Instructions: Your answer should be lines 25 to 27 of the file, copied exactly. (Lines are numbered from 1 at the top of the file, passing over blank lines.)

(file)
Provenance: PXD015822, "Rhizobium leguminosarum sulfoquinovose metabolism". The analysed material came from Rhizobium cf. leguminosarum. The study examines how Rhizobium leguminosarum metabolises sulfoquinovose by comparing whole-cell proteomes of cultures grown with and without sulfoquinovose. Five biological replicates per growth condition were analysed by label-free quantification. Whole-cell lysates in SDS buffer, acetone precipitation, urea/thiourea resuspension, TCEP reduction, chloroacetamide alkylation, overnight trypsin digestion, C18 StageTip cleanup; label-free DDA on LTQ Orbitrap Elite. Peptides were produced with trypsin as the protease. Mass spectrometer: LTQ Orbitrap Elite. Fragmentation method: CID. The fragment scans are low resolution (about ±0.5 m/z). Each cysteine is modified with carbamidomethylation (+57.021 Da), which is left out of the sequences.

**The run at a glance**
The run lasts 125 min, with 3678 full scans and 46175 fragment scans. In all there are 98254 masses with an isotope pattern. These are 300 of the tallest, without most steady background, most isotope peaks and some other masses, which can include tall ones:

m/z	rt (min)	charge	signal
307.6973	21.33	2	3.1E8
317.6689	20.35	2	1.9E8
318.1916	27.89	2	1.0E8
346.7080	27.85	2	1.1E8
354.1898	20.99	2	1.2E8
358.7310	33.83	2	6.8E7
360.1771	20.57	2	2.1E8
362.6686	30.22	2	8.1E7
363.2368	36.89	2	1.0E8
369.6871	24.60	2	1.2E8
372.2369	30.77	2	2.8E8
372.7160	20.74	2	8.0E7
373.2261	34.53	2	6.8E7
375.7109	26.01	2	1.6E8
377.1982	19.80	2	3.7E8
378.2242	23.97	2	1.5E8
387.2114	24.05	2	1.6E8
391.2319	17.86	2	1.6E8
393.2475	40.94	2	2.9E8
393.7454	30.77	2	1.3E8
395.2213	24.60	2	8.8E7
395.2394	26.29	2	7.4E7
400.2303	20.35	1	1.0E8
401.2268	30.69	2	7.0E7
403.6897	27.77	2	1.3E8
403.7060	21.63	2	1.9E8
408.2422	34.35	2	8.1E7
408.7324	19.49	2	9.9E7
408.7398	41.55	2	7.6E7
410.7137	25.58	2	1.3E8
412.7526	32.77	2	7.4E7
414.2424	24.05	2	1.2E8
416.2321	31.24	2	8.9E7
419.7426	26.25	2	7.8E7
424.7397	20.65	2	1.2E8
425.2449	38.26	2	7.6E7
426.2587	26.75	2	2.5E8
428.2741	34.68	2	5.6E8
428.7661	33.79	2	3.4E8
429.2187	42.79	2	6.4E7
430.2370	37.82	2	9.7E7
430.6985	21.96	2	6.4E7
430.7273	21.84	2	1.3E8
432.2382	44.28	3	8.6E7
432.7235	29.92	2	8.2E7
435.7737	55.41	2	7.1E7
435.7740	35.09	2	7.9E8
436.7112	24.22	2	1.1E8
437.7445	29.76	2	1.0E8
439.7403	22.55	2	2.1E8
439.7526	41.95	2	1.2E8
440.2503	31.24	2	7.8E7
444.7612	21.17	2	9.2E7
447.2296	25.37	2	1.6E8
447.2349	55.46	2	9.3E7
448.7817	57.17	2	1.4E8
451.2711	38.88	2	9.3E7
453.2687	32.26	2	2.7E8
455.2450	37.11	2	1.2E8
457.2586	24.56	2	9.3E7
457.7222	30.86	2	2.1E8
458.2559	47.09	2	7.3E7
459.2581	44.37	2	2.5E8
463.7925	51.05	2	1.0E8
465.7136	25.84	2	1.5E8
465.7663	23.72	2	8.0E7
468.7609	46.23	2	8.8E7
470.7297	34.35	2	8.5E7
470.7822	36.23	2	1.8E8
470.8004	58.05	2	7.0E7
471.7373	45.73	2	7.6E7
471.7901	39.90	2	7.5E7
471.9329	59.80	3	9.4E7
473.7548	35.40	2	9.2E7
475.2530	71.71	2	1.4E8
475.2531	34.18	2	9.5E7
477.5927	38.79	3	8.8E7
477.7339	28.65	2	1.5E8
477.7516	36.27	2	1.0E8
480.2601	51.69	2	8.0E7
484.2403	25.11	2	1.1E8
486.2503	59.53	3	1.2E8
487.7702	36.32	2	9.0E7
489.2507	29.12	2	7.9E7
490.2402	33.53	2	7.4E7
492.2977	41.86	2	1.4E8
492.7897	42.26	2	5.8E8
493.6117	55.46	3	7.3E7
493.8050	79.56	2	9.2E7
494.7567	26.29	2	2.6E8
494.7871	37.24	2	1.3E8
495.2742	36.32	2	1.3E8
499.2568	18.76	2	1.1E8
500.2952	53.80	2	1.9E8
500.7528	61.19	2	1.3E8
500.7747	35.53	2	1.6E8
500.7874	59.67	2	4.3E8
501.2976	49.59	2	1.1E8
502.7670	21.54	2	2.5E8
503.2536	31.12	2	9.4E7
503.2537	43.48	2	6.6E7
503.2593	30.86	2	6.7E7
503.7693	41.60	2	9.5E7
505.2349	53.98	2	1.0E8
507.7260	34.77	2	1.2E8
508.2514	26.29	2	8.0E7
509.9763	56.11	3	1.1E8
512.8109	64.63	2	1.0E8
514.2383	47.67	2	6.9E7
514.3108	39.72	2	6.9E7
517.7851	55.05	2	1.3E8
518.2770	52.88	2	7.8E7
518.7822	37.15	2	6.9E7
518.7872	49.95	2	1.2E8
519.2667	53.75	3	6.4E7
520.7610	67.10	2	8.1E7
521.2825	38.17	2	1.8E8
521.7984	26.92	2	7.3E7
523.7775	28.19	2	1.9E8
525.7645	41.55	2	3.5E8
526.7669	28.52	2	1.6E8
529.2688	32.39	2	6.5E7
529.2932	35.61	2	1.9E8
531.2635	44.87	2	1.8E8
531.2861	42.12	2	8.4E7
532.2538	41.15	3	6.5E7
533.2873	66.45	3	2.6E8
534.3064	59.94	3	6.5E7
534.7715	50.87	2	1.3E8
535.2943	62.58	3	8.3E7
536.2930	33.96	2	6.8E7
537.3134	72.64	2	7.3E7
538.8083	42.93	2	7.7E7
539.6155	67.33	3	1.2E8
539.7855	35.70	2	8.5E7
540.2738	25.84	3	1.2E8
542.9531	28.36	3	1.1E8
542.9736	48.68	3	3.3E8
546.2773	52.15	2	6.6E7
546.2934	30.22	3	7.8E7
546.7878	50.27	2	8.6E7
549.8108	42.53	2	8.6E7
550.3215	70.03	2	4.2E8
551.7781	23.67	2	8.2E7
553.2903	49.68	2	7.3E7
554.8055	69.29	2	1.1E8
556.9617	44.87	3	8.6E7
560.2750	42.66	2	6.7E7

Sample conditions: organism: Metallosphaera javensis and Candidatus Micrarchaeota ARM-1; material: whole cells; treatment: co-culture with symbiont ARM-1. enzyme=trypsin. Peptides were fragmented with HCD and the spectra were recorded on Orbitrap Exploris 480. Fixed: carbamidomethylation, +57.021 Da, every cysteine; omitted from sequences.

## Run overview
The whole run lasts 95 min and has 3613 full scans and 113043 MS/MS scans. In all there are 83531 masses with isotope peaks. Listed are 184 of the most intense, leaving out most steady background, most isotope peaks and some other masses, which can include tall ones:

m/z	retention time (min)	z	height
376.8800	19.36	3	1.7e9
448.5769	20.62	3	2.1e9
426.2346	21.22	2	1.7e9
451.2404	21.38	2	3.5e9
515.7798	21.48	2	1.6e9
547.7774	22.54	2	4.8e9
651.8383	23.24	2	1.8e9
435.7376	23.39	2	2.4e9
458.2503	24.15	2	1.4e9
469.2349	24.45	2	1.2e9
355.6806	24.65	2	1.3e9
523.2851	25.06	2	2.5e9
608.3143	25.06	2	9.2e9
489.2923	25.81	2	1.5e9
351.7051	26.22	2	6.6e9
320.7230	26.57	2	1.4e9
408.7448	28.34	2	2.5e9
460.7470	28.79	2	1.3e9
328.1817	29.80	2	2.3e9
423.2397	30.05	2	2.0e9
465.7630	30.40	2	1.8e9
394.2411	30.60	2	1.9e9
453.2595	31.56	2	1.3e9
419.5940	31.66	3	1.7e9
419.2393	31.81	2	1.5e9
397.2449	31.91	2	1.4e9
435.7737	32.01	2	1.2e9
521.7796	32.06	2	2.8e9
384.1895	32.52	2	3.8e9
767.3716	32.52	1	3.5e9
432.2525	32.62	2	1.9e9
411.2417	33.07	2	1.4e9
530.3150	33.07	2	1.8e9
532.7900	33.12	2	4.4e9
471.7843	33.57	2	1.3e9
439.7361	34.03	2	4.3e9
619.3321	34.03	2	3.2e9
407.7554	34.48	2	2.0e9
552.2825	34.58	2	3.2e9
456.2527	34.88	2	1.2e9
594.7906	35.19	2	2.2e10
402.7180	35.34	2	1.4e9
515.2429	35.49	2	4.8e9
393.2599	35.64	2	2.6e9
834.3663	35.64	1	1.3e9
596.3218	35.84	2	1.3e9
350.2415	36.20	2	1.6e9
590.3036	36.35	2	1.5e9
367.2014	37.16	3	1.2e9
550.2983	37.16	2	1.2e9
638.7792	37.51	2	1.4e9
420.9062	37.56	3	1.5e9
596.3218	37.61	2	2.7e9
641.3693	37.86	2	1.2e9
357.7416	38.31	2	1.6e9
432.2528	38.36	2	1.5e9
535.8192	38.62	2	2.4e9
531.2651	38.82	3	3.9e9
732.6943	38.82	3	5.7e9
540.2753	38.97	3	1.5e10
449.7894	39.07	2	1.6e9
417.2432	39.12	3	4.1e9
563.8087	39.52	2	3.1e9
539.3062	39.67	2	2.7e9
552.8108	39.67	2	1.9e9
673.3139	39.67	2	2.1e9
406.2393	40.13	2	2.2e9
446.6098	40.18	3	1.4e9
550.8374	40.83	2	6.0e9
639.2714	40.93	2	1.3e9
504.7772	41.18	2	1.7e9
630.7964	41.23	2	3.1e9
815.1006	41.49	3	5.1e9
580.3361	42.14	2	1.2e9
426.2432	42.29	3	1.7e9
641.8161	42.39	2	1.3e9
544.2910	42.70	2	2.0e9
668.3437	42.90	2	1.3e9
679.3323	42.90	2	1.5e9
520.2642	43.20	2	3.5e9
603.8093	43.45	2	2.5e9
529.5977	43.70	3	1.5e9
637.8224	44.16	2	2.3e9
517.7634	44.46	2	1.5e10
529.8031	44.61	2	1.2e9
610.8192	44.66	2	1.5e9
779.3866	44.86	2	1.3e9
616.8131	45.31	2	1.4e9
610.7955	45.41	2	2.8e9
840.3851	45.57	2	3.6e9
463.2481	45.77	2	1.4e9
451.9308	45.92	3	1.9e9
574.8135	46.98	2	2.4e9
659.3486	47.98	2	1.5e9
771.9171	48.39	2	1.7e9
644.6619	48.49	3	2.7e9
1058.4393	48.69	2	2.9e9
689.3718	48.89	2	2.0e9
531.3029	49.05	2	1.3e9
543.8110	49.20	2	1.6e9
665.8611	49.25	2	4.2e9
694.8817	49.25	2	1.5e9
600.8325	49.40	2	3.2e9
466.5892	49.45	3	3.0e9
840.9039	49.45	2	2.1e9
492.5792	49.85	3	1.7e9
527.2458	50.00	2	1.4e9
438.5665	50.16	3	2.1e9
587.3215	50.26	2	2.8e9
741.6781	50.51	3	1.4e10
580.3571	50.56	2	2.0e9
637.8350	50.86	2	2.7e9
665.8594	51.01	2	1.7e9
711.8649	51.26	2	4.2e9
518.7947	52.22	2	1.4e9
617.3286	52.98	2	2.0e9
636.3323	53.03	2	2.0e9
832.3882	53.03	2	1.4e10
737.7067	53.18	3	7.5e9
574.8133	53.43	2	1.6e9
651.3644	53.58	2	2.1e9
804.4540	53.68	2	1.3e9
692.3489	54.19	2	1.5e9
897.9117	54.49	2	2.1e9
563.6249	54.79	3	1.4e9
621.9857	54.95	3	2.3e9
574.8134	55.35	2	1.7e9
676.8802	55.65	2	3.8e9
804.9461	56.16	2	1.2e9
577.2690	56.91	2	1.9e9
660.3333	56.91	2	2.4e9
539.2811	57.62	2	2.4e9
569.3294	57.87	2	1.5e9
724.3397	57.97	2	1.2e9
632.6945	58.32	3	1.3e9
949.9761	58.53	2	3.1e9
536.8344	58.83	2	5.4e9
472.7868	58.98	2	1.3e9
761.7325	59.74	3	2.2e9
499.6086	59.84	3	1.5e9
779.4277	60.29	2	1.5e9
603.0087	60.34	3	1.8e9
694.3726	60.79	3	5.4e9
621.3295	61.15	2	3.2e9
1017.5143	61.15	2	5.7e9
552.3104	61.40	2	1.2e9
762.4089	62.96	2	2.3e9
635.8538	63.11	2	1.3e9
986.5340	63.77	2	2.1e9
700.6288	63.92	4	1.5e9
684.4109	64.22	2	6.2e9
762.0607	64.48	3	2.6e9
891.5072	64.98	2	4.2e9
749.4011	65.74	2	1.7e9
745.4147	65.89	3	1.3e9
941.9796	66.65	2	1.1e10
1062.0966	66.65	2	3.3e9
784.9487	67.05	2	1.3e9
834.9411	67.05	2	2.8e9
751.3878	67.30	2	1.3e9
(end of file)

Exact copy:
395.2213	24.60	2	8.8E7
395.2394	26.29	2	7.4E7
400.2303	20.35	1	1.0E8